The Most Likable and Engaging Human Qualities
One of the first things we learned is that each of these firms are led by the most likable people. They tell stories. They laugh a lot. They are humble. They are all consummate professionals. These leaders really love design. They articulate its value both in physical form and in process. They also see effort as a pathway to mastery. They all work 50+ hours a week. They develop energy by exercising willpower even in the face of setbacks. And they don’t shy away from criticism.
If I were to tell these leaders that they have “made it” in this profession, they would each be critical of the whole concept. They don’t live on past glory. They expect to achieve their goals but they also see potential setbacks around every corner. Their preferred view is to see opportunity in the challenges. They have an outlook that values candid and critical feedback. They aspire to resiliency knowing that at their scale, they will be tested. They have high expectations for their own work and that of their employees.
These firms taken together have achieved distinctive metrics. The average age of the firms is 15.9 years old. They will collectively bring in $12.3 million dollars or more this year and have invoiced on average $9.8 million in each of the last five years. Revenues over six years will be approximately $62.7 million. Eighty percent of the firms have a strategic plan that they follow and update every year or two. On a scale of 1-5 their satisfaction with the architecture profession is at a 4.75 level. When asked: would you choose to run a small firm of under ten if you were starting out today? All said yes except for one who still remembers favorably his experiences in a large corporate design environment. The oldest person in the study is 72 and the youngest is 34. Gross revenues per full-time equivalent staff (FTE) are just over $241,597. They all have good to great backlogs and respectable balance sheets. They keep cash reserves to cover three to five months. And while few of these leaders would boast about it, they all have learned to fulfill their potential in the architecture profession and continue to do so.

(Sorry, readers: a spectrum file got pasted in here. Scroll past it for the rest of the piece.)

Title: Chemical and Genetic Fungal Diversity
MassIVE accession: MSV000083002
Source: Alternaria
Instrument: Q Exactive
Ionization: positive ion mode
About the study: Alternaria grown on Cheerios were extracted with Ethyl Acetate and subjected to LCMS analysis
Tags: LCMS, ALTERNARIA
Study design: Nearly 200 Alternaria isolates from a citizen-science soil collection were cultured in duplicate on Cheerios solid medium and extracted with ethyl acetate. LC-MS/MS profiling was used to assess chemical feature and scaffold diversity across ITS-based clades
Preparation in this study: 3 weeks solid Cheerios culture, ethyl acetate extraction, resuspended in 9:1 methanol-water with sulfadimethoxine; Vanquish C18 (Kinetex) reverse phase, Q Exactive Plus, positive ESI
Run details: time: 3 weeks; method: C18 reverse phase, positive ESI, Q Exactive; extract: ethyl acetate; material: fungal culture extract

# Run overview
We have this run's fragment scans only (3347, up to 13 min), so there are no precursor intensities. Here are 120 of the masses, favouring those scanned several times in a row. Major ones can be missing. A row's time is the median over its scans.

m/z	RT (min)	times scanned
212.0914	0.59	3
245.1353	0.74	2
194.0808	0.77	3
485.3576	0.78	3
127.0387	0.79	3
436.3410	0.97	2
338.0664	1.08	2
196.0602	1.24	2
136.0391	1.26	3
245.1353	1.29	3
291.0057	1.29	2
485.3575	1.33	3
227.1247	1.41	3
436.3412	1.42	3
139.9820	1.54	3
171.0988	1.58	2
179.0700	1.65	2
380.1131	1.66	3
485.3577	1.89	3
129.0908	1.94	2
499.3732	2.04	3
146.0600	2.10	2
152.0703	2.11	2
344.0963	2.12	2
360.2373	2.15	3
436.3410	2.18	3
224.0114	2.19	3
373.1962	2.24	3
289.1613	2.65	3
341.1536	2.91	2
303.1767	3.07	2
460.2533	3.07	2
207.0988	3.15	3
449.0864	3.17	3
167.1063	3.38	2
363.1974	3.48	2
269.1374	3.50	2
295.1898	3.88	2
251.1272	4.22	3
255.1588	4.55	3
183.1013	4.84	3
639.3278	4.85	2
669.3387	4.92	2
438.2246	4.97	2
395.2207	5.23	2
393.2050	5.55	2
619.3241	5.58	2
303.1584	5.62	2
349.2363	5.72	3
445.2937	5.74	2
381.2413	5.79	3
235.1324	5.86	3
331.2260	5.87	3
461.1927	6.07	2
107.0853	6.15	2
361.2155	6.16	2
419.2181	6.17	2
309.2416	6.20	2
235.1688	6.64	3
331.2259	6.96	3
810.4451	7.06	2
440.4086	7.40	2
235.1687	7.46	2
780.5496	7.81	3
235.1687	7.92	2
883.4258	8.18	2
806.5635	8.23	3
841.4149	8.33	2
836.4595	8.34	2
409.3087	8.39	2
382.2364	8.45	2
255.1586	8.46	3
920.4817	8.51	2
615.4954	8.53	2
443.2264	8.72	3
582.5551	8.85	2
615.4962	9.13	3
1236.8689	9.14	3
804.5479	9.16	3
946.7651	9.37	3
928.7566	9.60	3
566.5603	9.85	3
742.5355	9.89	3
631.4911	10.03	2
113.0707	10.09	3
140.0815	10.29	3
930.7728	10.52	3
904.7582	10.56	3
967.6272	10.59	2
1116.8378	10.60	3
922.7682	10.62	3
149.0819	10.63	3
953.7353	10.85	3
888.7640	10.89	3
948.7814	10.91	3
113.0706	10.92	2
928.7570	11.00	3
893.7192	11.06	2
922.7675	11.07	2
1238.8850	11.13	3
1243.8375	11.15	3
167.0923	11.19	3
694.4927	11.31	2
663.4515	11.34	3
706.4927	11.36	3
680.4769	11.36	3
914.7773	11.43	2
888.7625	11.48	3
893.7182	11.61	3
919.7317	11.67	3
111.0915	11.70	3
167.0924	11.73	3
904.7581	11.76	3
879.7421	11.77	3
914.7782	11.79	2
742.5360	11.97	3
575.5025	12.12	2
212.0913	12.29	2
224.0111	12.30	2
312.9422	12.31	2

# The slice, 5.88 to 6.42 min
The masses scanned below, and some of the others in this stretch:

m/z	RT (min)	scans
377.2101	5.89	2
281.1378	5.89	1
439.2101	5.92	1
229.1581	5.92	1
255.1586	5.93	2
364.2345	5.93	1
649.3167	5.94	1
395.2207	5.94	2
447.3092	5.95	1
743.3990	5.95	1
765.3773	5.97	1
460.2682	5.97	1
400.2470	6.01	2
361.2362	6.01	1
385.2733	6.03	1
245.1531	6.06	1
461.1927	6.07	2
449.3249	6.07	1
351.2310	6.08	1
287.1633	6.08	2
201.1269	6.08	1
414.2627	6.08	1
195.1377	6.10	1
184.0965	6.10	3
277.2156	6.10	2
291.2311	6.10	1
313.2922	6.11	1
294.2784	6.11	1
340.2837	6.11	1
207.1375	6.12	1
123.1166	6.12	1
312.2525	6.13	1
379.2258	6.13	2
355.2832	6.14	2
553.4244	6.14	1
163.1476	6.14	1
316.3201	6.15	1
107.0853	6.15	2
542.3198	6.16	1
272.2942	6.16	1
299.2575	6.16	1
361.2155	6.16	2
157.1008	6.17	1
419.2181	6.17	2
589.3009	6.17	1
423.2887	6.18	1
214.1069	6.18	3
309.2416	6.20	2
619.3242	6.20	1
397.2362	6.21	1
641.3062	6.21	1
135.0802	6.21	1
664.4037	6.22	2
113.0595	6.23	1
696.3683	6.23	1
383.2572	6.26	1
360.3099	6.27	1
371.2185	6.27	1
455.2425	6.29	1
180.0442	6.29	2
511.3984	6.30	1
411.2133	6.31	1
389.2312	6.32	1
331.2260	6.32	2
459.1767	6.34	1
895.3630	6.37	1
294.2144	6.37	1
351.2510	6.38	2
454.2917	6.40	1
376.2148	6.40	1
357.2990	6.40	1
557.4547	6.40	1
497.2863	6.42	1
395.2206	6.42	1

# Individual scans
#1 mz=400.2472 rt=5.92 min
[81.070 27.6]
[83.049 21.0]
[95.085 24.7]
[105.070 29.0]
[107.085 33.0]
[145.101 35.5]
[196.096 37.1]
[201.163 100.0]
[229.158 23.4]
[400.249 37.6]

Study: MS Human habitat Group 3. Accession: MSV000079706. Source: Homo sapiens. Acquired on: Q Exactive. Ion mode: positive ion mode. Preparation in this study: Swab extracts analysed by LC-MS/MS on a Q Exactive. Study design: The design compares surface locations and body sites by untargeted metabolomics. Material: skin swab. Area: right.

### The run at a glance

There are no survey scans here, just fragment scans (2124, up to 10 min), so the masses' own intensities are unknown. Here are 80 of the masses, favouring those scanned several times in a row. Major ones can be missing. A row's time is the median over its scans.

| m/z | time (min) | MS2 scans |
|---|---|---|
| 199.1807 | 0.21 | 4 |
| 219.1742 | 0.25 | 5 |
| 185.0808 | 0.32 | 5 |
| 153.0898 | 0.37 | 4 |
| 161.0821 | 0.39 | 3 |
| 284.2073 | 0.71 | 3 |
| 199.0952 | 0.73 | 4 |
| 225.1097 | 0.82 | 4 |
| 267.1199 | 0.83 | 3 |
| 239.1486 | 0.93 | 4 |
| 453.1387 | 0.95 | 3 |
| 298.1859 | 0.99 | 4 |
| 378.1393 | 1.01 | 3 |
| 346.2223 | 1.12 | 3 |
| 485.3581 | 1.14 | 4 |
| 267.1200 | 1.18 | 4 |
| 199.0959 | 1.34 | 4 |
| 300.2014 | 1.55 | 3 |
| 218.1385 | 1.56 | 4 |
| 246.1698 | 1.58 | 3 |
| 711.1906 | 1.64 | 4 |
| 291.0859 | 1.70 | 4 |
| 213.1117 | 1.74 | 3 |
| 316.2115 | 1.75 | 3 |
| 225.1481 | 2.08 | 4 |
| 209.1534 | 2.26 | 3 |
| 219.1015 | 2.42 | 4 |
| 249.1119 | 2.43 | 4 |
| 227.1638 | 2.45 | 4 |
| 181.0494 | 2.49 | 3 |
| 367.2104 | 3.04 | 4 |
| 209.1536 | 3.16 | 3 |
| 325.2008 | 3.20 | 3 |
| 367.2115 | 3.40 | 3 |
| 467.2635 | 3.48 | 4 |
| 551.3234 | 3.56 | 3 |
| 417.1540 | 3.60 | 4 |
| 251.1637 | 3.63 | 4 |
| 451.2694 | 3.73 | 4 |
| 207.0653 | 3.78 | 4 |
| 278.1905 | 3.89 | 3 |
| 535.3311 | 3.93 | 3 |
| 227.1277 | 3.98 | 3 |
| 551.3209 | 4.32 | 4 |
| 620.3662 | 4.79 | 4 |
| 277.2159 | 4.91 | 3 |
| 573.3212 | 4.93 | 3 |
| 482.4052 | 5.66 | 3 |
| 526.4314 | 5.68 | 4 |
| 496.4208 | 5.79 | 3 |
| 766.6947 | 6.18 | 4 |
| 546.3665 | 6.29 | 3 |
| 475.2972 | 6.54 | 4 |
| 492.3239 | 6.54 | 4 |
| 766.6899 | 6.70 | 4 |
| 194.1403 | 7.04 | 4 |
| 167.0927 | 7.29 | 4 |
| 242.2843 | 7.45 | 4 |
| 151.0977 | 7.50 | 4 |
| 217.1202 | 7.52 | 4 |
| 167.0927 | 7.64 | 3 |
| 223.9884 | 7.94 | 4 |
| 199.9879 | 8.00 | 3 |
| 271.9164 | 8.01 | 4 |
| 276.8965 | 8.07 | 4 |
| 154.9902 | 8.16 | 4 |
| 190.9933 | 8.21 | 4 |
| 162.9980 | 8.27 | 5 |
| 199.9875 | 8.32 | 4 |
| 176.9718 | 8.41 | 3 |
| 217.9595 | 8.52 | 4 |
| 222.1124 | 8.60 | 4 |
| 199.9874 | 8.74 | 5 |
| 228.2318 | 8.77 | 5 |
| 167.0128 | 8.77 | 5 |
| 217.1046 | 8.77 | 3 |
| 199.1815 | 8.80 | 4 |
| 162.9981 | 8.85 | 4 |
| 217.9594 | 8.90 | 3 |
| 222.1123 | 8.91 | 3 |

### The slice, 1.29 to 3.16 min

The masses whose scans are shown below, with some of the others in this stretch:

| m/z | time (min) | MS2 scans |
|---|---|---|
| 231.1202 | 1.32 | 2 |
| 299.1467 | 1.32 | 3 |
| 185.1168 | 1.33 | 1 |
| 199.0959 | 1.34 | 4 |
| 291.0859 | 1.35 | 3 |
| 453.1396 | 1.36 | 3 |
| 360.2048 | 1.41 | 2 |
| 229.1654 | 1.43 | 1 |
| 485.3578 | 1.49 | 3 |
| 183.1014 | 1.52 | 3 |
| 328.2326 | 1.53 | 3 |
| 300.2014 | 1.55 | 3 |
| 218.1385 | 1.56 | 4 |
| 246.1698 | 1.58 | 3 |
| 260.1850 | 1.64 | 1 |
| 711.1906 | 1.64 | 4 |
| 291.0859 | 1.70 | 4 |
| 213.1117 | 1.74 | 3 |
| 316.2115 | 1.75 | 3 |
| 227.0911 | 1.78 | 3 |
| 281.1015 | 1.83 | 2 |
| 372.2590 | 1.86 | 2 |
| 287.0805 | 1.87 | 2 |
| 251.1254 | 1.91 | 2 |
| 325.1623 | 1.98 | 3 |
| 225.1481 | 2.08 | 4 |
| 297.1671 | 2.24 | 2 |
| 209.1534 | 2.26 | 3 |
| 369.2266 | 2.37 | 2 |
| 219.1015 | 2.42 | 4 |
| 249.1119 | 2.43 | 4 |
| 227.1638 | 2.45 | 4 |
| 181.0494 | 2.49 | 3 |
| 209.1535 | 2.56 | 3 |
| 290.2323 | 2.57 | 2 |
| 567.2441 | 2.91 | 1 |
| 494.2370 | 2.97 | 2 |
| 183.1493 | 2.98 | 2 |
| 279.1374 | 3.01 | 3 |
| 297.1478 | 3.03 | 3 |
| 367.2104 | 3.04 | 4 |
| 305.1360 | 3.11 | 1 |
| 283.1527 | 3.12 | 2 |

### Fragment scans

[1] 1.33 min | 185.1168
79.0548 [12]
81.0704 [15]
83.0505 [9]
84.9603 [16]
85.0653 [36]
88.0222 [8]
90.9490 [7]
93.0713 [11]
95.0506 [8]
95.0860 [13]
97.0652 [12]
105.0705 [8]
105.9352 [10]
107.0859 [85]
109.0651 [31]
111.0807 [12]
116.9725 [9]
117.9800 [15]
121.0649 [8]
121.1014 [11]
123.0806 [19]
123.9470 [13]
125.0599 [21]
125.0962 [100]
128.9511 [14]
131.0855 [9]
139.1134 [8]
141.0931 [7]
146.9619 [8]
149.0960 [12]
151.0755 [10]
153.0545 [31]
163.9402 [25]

The finalist firms selected for this 10 Under 10 Study are:
• BLDGS: David Yocum, Brian Bell
• 4RM+ULA: James Garrett, Erick Goodlow, Nathan Johnson
• HLDB: Ryc Loope, Lynne Beyer
• Hollander Design: Jeffrey Hollander, Viveca Bissonnette
• Marlon Blackwell Architects
• Rick Ryniak, Architect
• David Salmela, Architect
• Shepherd Resources: Doug DeChant, Charlotte DeChant
• Vera Iconica: Veronica Schreibeis Smith
• Williston Enterprises: Williston Dye
The white paper featuring these firms will incorporate their year-end projections on financial metrics, their updated list of clients, and their breakdown of market sectors along with photography that shows off their newest work.
One of the great discoveries of this research project is the number of “youthful” architects who are having fun in their profession, day after day, in the smallest firms. They have proven that the smallest architecture firm can be a dynamic going concern. They have all won awards, with several collecting the top national honor awards.
No matter how you define good design, these “10 firms under 10 employees” are each defining and practicing it thoughtfully. I have come away with a belief that strong small firms can have a bright future. Will they become obsolete? It is unlikely. But that won’t stop them from worrying about the potential pitfalls to the degree that it keeps them on their toes and with an everlasting resilient point of view.
James P. Cramer is the founder, chairman emeritus and a Senior Fellow of the Design Futures Council.
Photo by Len dela Cruz on Unsplash.
Excerpted from DesignIntelligence Quarterly.